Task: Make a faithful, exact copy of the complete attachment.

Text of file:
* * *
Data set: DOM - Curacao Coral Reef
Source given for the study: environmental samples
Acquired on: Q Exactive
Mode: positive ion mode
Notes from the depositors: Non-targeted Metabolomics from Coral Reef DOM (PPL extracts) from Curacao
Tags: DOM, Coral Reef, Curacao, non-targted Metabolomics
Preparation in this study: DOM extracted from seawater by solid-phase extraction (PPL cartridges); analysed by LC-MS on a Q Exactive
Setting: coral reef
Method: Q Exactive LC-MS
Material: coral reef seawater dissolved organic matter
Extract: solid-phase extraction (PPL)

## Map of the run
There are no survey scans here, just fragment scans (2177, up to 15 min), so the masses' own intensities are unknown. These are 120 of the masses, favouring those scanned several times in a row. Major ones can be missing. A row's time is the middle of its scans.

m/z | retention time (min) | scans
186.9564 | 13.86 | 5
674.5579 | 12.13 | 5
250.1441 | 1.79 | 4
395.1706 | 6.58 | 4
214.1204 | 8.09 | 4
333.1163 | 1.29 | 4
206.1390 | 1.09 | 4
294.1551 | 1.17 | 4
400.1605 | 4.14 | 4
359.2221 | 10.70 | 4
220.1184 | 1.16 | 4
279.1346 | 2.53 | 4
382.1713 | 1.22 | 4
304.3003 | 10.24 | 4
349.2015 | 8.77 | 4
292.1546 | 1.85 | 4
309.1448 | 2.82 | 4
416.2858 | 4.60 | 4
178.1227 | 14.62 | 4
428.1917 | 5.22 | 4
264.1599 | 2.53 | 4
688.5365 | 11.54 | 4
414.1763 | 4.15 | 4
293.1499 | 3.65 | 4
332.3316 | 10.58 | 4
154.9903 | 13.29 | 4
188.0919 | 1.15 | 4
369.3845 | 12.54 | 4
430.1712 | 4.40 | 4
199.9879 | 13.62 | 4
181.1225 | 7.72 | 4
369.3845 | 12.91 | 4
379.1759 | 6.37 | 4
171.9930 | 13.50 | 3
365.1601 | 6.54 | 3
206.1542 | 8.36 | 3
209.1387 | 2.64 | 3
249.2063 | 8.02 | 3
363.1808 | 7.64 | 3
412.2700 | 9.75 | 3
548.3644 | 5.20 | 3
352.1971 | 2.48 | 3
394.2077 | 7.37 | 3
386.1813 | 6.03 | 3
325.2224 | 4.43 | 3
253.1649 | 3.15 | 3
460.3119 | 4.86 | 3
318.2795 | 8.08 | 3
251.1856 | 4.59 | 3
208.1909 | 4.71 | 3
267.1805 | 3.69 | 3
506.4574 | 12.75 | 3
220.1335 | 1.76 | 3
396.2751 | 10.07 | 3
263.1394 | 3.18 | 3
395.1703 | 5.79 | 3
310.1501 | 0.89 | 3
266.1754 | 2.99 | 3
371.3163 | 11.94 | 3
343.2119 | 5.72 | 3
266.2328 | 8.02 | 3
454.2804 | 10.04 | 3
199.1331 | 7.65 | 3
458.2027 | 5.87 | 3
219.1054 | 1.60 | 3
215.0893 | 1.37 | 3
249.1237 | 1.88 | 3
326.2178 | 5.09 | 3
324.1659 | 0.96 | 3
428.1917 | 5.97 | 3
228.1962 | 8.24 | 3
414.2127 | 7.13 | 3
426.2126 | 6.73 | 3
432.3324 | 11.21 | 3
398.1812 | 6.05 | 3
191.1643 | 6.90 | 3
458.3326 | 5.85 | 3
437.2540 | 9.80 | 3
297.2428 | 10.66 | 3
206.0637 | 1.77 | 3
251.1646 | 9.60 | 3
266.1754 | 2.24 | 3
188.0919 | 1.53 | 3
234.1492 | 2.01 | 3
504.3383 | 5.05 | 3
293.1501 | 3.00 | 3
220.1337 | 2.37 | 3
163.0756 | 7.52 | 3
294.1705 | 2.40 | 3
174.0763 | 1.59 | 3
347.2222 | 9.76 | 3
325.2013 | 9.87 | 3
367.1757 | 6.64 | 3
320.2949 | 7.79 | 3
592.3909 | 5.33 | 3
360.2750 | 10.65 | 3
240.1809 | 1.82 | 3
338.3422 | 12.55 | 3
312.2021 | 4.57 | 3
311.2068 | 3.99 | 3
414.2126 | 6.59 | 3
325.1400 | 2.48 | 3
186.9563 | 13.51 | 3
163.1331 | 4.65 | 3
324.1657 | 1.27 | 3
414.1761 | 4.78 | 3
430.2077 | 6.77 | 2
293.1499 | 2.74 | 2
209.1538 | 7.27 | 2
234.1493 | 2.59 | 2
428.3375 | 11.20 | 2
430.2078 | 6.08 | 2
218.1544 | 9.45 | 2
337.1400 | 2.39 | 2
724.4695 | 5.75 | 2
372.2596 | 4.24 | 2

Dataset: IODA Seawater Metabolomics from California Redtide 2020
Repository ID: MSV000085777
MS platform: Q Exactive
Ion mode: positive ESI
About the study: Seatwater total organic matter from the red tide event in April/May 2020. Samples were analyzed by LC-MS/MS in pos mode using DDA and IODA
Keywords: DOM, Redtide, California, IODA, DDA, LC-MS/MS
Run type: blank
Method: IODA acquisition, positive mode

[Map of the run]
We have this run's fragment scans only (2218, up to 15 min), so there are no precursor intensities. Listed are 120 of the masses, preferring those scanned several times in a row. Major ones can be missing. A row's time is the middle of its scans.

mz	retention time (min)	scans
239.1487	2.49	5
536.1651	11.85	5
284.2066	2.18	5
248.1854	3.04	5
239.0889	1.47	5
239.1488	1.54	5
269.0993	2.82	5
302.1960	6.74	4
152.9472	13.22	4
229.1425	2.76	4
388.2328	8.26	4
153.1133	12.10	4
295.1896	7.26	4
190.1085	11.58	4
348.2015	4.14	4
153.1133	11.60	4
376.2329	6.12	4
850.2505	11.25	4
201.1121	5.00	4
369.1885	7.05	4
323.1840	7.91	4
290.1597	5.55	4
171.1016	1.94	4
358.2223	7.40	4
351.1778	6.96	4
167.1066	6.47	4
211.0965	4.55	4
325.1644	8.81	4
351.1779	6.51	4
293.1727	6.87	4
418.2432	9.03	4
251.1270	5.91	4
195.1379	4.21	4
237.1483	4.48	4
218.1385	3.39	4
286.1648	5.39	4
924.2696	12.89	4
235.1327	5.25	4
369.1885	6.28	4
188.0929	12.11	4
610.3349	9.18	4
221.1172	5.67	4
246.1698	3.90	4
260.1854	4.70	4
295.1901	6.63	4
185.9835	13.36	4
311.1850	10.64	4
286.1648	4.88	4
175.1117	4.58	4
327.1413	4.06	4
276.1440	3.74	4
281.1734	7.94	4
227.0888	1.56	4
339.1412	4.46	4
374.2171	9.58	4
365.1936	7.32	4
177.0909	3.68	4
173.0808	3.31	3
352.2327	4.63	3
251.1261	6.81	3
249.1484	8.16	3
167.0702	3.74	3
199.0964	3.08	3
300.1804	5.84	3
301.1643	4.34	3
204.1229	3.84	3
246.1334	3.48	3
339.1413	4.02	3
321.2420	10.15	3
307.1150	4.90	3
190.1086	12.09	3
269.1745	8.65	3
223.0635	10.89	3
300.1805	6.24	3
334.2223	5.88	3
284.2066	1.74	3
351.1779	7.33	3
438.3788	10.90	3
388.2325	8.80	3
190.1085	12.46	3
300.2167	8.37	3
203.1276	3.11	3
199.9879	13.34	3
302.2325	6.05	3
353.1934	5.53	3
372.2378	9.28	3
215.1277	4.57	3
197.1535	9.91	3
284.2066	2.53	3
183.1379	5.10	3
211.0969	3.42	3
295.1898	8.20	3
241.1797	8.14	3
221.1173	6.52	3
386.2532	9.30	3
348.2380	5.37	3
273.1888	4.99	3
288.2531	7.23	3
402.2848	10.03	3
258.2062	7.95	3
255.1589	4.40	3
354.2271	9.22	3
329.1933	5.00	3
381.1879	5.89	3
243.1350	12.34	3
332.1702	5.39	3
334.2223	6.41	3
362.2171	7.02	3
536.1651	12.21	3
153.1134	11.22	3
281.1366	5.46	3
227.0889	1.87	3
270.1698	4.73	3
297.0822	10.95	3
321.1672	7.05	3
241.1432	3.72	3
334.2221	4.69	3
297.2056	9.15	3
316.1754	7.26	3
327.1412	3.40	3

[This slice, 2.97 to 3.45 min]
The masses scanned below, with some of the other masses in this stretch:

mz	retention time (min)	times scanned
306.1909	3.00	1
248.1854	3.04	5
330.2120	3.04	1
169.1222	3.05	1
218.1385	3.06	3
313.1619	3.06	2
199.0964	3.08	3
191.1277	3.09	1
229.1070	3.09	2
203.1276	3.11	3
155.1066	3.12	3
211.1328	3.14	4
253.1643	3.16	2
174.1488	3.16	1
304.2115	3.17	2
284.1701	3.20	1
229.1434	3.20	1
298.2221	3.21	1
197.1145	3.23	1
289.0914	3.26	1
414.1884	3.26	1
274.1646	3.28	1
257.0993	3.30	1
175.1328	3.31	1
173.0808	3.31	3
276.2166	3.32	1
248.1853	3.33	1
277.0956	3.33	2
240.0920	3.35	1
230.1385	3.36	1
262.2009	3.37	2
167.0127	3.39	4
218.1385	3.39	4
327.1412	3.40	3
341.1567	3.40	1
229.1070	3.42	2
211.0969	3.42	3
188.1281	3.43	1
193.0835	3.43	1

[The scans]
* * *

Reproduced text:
Data set: DOM - Curacao Coral Reef
Source given for the study: environmental samples
Acquired on: Q Exactive
Mode: positive ion mode
Notes from the depositors: Non-targeted Metabolomics from Coral Reef DOM (PPL extracts) from Curacao
Tags: DOM, Coral Reef, Curacao, non-targted Metabolomics
Preparation in this study: DOM extracted from seawater by solid-phase extraction (PPL cartridges); analysed by LC-MS on a Q Exactive
Setting: coral reef
Method: Q Exactive LC-MS
Material: coral reef seawater dissolved organic matter
Extract: solid-phase extraction (PPL)

## Map of the run
There are no survey scans here, just fragment scans (2177, up to 15 min), so the masses' own intensities are unknown. These are 120 of the masses, favouring those scanned several times in a row. Major ones can be missing. A row's time is the middle of its scans.

m/z | retention time (min) | scans
186.9564 | 13.86 | 5
674.5579 | 12.13 | 5
250.1441 | 1.79 | 4
395.1706 | 6.58 | 4
214.1204 | 8.09 | 4
333.1163 | 1.29 | 4
206.1390 | 1.09 | 4
294.1551 | 1.17 | 4
400.1605 | 4.14 | 4
359.2221 | 10.70 | 4
220.1184 | 1.16 | 4
279.1346 | 2.53 | 4
382.1713 | 1.22 | 4
304.3003 | 10.24 | 4
349.2015 | 8.77 | 4
292.1546 | 1.85 | 4
309.1448 | 2.82 | 4
416.2858 | 4.60 | 4
178.1227 | 14.62 | 4
428.1917 | 5.22 | 4
264.1599 | 2.53 | 4
688.5365 | 11.54 | 4
414.1763 | 4.15 | 4
293.1499 | 3.65 | 4
332.3316 | 10.58 | 4
154.9903 | 13.29 | 4
188.0919 | 1.15 | 4
369.3845 | 12.54 | 4
430.1712 | 4.40 | 4
199.9879 | 13.62 | 4
181.1225 | 7.72 | 4
369.3845 | 12.91 | 4
379.1759 | 6.37 | 4
171.9930 | 13.50 | 3
365.1601 | 6.54 | 3
206.1542 | 8.36 | 3
209.1387 | 2.64 | 3
249.2063 | 8.02 | 3
363.1808 | 7.64 | 3
412.2700 | 9.75 | 3
548.3644 | 5.20 | 3
352.1971 | 2.48 | 3
394.2077 | 7.37 | 3
386.1813 | 6.03 | 3
325.2224 | 4.43 | 3
253.1649 | 3.15 | 3
460.3119 | 4.86 | 3
318.2795 | 8.08 | 3
251.1856 | 4.59 | 3
208.1909 | 4.71 | 3
267.1805 | 3.69 | 3
506.4574 | 12.75 | 3
220.1335 | 1.76 | 3
396.2751 | 10.07 | 3
263.1394 | 3.18 | 3
395.1703 | 5.79 | 3
310.1501 | 0.89 | 3
266.1754 | 2.99 | 3
371.3163 | 11.94 | 3
343.2119 | 5.72 | 3
266.2328 | 8.02 | 3
454.2804 | 10.04 | 3
199.1331 | 7.65 | 3
458.2027 | 5.87 | 3
219.1054 | 1.60 | 3
215.0893 | 1.37 | 3
249.1237 | 1.88 | 3
326.2178 | 5.09 | 3
324.1659 | 0.96 | 3
428.1917 | 5.97 | 3
228.1962 | 8.24 | 3
414.2127 | 7.13 | 3
426.2126 | 6.73 | 3
432.3324 | 11.21 | 3
398.1812 | 6.05 | 3
191.1643 | 6.90 | 3
458.3326 | 5.85 | 3
437.2540 | 9.80 | 3
297.2428 | 10.66 | 3
206.0637 | 1.77 | 3
251.1646 | 9.60 | 3
266.1754 | 2.24 | 3
188.0919 | 1.53 | 3
234.1492 | 2.01 | 3
504.3383 | 5.05 | 3
293.1501 | 3.00 | 3
220.1337 | 2.37 | 3
163.0756 | 7.52 | 3
294.1705 | 2.40 | 3
174.0763 | 1.59 | 3
347.2222 | 9.76 | 3
325.2013 | 9.87 | 3
367.1757 | 6.64 | 3
320.2949 | 7.79 | 3
592.3909 | 5.33 | 3
360.2750 | 10.65 | 3
240.1809 | 1.82 | 3
338.3422 | 12.55 | 3
312.2021 | 4.57 | 3
311.2068 | 3.99 | 3
414.2126 | 6.59 | 3
325.1400 | 2.48 | 3
186.9563 | 13.51 | 3
163.1331 | 4.65 | 3
324.1657 | 1.27 | 3
414.1761 | 4.78 | 3
430.2077 | 6.77 | 2
293.1499 | 2.74 | 2
209.1538 | 7.27 | 2
234.1493 | 2.59 | 2
428.3375 | 11.20 | 2
430.2078 | 6.08 | 2
218.1544 | 9.45 | 2
337.1400 | 2.39 | 2
724.4695 | 5.75 | 2
372.2596 | 4.24 | 2

Dataset: IODA Seawater Metabolomics from California Redtide 2020
Repository ID: MSV000085777
MS platform: Q Exactive
Ion mode: positive ESI
About the study: Seatwater total organic matter from the red tide event in April/May 2020. Samples were analyzed by LC-MS/MS in pos mode using DDA and IODA
Keywords: DOM, Redtide, California, IODA, DDA, LC-MS/MS
Run type: blank
Method: IODA acquisition, positive mode

[Map of the run]
We have this run's fragment scans only (2218, up to 15 min), so there are no precursor intensities. Listed are 120 of the masses, preferring those scanned several times in a row. Major ones can be missing. A row's time is the middle of its scans.

mz	retention time (min)	scans
239.1487	2.49	5
536.1651	11.85	5
284.2066	2.18	5
248.1854	3.04	5
239.0889	1.47	5
239.1488	1.54	5
269.0993	2.82	5
302.1960	6.74	4
152.9472	13.22	4
229.1425	2.76	4
388.2328	8.26	4
153.1133	12.10	4
295.1896	7.26	4
190.1085	11.58	4
348.2015	4.14	4
153.1133	11.60	4
376.2329	6.12	4
850.2505	11.25	4
201.1121	5.00	4
369.1885	7.05	4
323.1840	7.91	4
290.1597	5.55	4
171.1016	1.94	4
358.2223	7.40	4
351.1778	6.96	4
167.1066	6.47	4
211.0965	4.55	4
325.1644	8.81	4
351.1779	6.51	4
293.1727	6.87	4
418.2432	9.03	4
251.1270	5.91	4
195.1379	4.21	4
237.1483	4.48	4
218.1385	3.39	4
286.1648	5.39	4
924.2696	12.89	4
235.1327	5.25	4
369.1885	6.28	4
188.0929	12.11	4
610.3349	9.18	4
221.1172	5.67	4
246.1698	3.90	4
260.1854	4.70	4
295.1901	6.63	4
185.9835	13.36	4
311.1850	10.64	4
286.1648	4.88	4
175.1117	4.58	4
327.1413	4.06	4
276.1440	3.74	4
281.1734	7.94	4
227.0888	1.56	4
339.1412	4.46	4
374.2171	9.58	4
365.1936	7.32	4
177.0909	3.68	4
173.0808	3.31	3
352.2327	4.63	3
251.1261	6.81	3
249.1484	8.16	3
167.0702	3.74	3
199.0964	3.08	3
300.1804	5.84	3
301.1643	4.34	3
204.1229	3.84	3
246.1334	3.48	3
339.1413	4.02	3
321.2420	10.15	3
307.1150	4.90	3
190.1086	12.09	3
269.1745	8.65	3
223.0635	10.89	3
300.1805	6.24	3
334.2223	5.88	3
284.2066	1.74	3
351.1779	7.33	3
438.3788	10.90	3
388.2325	8.80	3
190.1085	12.46	3
300.2167	8.37	3
203.1276	3.11	3
199.9879	13.34	3
302.2325	6.05	3
353.1934	5.53	3
372.2378	9.28	3
215.1277	4.57	3
197.1535	9.91	3
284.2066	2.53	3
183.1379	5.10	3
211.0969	3.42	3
295.1898	8.20	3
241.1797	8.14	3
221.1173	6.52	3
386.2532	9.30	3
348.2380	5.37	3
273.1888	4.99	3
288.2531	7.23	3
402.2848	10.03	3
258.2062	7.95	3
255.1589	4.40	3
354.2271	9.22	3
329.1933	5.00	3
381.1879	5.89	3
243.1350	12.34	3
332.1702	5.39	3
334.2223	6.41	3
362.2171	7.02	3
536.1651	12.21	3
153.1134	11.22	3
281.1366	5.46	3
227.0889	1.87	3
270.1698	4.73	3
297.0822	10.95	3
321.1672	7.05	3
241.1432	3.72	3
334.2221	4.69	3
297.2056	9.15	3
316.1754	7.26	3
327.1412	3.40	3

[This slice, 2.97 to 3.45 min]
The masses scanned below, with some of the other masses in this stretch:

mz	retention time (min)	times scanned
306.1909	3.00	1
248.1854	3.04	5
330.2120	3.04	1
169.1222	3.05	1
218.1385	3.06	3
313.1619	3.06	2
199.0964	3.08	3
191.1277	3.09	1
229.1070	3.09	2
203.1276	3.11	3
155.1066	3.12	3
211.1328	3.14	4
253.1643	3.16	2
174.1488	3.16	1
304.2115	3.17	2
284.1701	3.20	1
229.1434	3.20	1
298.2221	3.21	1
197.1145	3.23	1
289.0914	3.26	1
414.1884	3.26	1
274.1646	3.28	1
257.0993	3.30	1
175.1328	3.31	1
173.0808	3.31	3
276.2166	3.32	1
248.1853	3.33	1
277.0956	3.33	2
240.0920	3.35	1
230.1385	3.36	1
262.2009	3.37	2
167.0127	3.39	4
218.1385	3.39	4
327.1412	3.40	3
341.1567	3.40	1
229.1070	3.42	2
211.0969	3.42	3
188.1281	3.43	1
193.0835	3.43	1

[The scans]